The Hitchhiker’s Guide to the Gallery: Episode 3

Beaverbrook Art GalleryDecember 13, 20170 Comments

The Hitchhiker’s Guide to the Gallery: Episode 3

 

As you’ve no doubt heard by now, we’re always trying to find new ways to bring people and art together here at the Beaverbrook Art Gallery. So far in this series, we’ve covered two different strategies to look at artworks in a gallery. Of course, there’s no right or wrong way to enjoy the art on display, but we hope that with this series everyone will find a new way to get the most out of their visit. In part 3 of this series, we’re sharing another top tip and new way of experiencing art.

Strategy #0: Don’t panic! Galleries and museums are places to enjoy yourself. Don’t feel that there is only one right way to experience art; wandering through and stopping for things that catch your eye is a perfectly good way to start!

Strategy #1: looking at the technical approach. Read more here.

Strategy #2: Influence and Inspiration. Read more here.

Strategy #3: Imagery immersion

Almost every artwork has a story to tell; when you stand in front of a painting, the easiest thing to think about may be “what is going on in this artwork”. However, that may only show you what is going on at a surface level. To fully understand the time in which the work was made, and some of the choices the artist made, it may help to think about the context further.

Imagery immersion is a handy trick to really allow you to “get into the painting”; start thinking about not just what is happening, but also who are the people, what is their relationship, and what is the mood in the painting? As Christina Thomson, program coordinator at the Gallery, asks, “How do you become invested in a story and feel present in an artificial environment? Visual art has long been inviting viewers to step beyond the frame and experience the representation as a reality.”

One work, Hunt the Thimble (1909), by Henry Tonks, is part of our Masterworks collection, and offers an opportunity to practice imagery immersion. Henry Tonks (1862-1937) was a British draughtsman, a gifted caricaturist, and an influential art teacher at the Slade School of Art in London. Hunt the Thimble is part of a series of paintings that the artist referred to as his “nursery genre,” and may be based on the memory of a popular party game from his childhood.

The game “hunt the thimble” (also known as hide the thimble) is a party game in which all but one partygoer leaves the room. The person remaining in the room hides a thimble, or other small object, somewhere in the room. When everyone comes back in, they must locate the hidden object. A variation of this game is the inverse, in which only one person leaves the room and everybody else hides the object. In this artwork, we see a child with eyes covered – perhaps instead of leaving the room entirely – while the other three in the room are hiding a thimble (in the box on the right).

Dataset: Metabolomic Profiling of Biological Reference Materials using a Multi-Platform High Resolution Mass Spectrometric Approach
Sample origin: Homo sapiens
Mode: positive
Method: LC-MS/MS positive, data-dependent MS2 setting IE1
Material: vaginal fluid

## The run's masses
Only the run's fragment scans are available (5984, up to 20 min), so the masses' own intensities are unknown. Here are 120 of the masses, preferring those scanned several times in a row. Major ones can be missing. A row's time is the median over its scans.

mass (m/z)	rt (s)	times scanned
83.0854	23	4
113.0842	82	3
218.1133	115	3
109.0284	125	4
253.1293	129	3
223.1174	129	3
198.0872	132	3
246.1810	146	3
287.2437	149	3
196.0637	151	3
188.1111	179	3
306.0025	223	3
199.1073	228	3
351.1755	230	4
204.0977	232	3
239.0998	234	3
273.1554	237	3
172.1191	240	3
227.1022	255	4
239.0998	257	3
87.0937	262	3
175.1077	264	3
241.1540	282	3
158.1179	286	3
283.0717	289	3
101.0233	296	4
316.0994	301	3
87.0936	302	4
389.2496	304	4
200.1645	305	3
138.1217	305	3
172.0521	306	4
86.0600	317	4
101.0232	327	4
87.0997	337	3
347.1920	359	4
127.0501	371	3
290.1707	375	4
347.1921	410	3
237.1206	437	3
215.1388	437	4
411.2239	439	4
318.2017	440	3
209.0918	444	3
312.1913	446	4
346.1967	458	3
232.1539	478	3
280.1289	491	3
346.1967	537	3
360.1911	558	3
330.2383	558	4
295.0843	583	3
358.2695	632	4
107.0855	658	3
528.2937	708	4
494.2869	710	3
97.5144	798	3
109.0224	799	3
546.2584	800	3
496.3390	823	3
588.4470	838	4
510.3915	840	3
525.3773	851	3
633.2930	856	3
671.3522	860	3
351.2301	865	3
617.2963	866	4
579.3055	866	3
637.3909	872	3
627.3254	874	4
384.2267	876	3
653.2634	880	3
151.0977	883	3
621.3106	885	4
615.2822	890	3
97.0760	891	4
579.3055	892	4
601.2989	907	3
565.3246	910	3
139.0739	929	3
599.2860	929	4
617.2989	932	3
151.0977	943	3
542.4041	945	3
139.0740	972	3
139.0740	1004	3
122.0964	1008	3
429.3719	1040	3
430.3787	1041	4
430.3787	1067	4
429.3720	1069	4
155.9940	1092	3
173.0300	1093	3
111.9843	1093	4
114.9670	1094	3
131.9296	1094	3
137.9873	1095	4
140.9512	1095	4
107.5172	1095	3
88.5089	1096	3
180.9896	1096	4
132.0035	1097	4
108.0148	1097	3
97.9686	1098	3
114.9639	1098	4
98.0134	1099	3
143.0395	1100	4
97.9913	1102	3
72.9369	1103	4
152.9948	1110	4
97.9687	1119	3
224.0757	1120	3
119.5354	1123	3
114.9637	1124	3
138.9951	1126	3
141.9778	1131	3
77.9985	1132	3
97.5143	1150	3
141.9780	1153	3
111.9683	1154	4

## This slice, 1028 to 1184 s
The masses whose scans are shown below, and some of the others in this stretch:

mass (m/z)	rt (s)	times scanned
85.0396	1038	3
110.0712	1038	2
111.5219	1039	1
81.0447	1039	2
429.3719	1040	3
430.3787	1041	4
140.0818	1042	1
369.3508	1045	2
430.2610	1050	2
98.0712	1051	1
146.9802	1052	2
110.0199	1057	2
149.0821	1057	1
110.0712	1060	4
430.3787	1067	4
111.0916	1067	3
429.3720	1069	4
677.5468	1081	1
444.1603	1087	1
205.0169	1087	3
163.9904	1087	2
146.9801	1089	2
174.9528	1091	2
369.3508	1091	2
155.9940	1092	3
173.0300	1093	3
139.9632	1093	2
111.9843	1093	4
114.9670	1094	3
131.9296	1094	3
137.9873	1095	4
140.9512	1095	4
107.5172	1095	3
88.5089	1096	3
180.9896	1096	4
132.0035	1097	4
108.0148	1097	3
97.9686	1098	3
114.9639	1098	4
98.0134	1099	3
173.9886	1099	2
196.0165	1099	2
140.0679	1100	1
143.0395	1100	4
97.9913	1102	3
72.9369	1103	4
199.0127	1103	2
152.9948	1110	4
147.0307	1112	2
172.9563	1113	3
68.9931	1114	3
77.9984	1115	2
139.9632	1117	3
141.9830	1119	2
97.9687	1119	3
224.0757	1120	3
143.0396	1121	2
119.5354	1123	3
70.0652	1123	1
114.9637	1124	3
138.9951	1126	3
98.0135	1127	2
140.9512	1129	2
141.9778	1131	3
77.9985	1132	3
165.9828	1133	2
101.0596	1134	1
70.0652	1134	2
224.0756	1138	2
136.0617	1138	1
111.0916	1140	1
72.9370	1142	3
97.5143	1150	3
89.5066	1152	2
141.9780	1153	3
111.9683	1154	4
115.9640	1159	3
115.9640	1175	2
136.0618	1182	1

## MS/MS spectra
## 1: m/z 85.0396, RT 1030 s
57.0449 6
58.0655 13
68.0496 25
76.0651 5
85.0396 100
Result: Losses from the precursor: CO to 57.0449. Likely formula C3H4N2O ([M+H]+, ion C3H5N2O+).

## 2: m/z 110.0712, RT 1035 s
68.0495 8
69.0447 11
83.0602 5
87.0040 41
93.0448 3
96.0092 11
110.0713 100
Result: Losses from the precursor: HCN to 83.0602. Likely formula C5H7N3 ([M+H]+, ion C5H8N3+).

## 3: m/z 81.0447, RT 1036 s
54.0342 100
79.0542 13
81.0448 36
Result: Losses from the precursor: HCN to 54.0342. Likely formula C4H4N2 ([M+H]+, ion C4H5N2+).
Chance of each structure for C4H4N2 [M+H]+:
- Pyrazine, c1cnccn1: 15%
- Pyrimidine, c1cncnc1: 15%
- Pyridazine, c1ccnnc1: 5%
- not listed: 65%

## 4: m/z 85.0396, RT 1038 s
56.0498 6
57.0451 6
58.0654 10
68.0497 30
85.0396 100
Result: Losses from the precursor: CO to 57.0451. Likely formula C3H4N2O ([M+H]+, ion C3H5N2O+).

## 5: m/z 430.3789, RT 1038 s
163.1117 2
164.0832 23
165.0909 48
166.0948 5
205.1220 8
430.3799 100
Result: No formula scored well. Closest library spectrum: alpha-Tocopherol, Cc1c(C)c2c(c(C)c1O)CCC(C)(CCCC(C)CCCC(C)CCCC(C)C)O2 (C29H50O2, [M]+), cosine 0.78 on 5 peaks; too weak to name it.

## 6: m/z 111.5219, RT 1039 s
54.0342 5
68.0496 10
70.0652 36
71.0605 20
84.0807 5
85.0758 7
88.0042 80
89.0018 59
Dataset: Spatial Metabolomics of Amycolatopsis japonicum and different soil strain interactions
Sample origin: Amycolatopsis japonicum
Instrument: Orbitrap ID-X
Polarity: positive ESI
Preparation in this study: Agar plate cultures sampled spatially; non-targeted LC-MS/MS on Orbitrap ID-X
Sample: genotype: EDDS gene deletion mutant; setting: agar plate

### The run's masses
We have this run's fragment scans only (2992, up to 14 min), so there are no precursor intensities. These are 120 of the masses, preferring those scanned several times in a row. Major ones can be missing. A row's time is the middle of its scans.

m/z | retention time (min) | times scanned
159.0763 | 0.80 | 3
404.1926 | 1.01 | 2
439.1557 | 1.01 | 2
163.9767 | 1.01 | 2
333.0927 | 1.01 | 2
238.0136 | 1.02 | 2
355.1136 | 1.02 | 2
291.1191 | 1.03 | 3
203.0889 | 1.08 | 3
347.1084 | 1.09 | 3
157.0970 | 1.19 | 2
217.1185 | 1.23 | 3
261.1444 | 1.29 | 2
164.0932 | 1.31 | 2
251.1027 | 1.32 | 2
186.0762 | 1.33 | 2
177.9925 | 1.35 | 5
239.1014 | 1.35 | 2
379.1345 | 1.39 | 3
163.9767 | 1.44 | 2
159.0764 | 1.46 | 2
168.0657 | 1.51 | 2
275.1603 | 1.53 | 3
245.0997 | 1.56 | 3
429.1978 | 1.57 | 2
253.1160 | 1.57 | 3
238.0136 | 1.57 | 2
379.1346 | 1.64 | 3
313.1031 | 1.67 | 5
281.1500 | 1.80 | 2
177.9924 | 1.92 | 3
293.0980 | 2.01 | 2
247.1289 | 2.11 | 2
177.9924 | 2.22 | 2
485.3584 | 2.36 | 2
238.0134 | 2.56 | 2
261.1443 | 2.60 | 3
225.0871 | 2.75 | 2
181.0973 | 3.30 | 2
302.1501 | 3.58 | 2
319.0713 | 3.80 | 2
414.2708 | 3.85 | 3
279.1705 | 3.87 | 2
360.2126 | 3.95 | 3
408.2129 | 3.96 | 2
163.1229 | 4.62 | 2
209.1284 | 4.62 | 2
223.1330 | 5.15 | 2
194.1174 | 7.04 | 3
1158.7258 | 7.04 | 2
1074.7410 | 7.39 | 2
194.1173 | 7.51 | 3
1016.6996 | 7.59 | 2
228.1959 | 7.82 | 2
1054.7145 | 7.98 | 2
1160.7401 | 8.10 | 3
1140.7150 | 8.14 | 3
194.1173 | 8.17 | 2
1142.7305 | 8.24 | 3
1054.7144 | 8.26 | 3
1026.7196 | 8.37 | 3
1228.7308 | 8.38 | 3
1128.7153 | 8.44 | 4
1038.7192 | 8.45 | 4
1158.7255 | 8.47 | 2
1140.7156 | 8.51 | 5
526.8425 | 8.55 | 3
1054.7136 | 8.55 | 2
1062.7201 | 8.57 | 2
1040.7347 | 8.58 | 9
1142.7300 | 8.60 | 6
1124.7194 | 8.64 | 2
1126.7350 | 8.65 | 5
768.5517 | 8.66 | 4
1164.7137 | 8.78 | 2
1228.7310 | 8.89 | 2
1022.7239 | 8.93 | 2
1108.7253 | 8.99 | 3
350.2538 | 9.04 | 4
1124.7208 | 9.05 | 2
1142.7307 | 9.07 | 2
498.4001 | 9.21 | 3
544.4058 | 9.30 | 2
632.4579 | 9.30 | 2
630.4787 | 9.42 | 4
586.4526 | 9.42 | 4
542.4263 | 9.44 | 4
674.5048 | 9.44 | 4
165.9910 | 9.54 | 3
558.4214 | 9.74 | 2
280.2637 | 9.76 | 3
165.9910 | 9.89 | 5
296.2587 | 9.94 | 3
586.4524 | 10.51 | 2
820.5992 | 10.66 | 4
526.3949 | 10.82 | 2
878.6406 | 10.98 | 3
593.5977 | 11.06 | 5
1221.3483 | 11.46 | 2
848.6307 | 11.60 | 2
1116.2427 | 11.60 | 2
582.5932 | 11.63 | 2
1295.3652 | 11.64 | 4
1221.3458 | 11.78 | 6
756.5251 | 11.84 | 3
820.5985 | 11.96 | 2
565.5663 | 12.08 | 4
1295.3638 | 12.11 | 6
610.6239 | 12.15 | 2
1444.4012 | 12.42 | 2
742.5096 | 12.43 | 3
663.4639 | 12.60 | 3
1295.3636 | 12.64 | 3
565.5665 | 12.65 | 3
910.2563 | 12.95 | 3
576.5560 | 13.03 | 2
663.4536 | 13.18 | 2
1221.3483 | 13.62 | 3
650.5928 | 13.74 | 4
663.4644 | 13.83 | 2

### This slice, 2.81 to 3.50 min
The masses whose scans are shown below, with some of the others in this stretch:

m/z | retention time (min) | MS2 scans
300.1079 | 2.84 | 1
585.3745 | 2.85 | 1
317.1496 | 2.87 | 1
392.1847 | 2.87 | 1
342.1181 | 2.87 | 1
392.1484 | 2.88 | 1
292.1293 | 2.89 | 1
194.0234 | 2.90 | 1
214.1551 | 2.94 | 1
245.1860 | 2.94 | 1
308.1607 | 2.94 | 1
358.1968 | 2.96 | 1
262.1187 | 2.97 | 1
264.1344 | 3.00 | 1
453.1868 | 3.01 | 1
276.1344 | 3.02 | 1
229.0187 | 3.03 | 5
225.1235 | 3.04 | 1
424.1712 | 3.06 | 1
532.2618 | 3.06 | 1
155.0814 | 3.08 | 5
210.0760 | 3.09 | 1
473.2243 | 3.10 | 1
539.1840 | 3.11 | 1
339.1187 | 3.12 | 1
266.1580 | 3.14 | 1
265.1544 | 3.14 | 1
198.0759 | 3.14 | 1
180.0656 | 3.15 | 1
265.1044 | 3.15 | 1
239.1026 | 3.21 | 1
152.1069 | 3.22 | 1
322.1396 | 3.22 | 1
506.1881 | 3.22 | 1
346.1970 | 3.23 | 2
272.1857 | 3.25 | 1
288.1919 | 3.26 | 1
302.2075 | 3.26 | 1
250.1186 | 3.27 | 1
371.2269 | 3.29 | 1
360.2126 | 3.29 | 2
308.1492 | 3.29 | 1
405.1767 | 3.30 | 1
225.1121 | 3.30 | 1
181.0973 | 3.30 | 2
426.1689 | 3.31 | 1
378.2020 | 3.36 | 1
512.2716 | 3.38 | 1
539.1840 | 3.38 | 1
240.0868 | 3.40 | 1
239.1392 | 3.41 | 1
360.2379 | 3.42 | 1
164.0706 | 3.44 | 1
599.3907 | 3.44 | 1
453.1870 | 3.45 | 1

Now that we see a surface level of what is going on in the work, we can use imagery immersion to go a little bit further. Looking at the colour scheme of this artwork, we can see that it’s painted with an orange hue. Now, imagine being there. Given the era this work is painted, a fireplace is likely the reason for the warm hues in this work. If you were there in that room, imagine how the warmth would feel, or how much harder it might be to see details given the low light. By imagining yourself there in the room where this painting is set, you can gain a much deeper experience than by looking at is as a passive bystander.

Another way we can use imagery immersion, beyond simply understanding the setting, is to understand the mood within an artwork. One example of this can be found in another one of our famous masterworks by James Tissot (1836-1902), A Passing Storm. The title is a clever joke on Tissot’s part: in the background, storm clouds gather while in the foreground, young lovers have obviously just quarreled. The artist used light and positioning within the painting to create a very specific mood. Imagine how it might feel in the room if you were there; what is the artist inviting you to experience?

Hunt the Thimble and A Passing Storm are both examples of paintings that depict a scene that has a narrative,” says Thomson. “The artists have created intriguing stories with characters in highly detailed settings, and have set the mood with attention to light and shadow and the choice of colours. The painterly illusions of depth and space offer an imaginative visit into two rooms: one flickering with firelight, and the other offering a gloomy refuge from a stormy port.”

Next time you visit the International Wing of the Beaverbrook Art Gallery, take some time to visit and immerse yourself in these two Masterworks. As Thomson adds, “Both Tonks and Tissot have employed artistic devices to captivate the viewer and to help them become part of the drama. It is your presence that brings the painting to life!”

Stay tuned for the next installment in this blog, where we look at the elements of abstract art.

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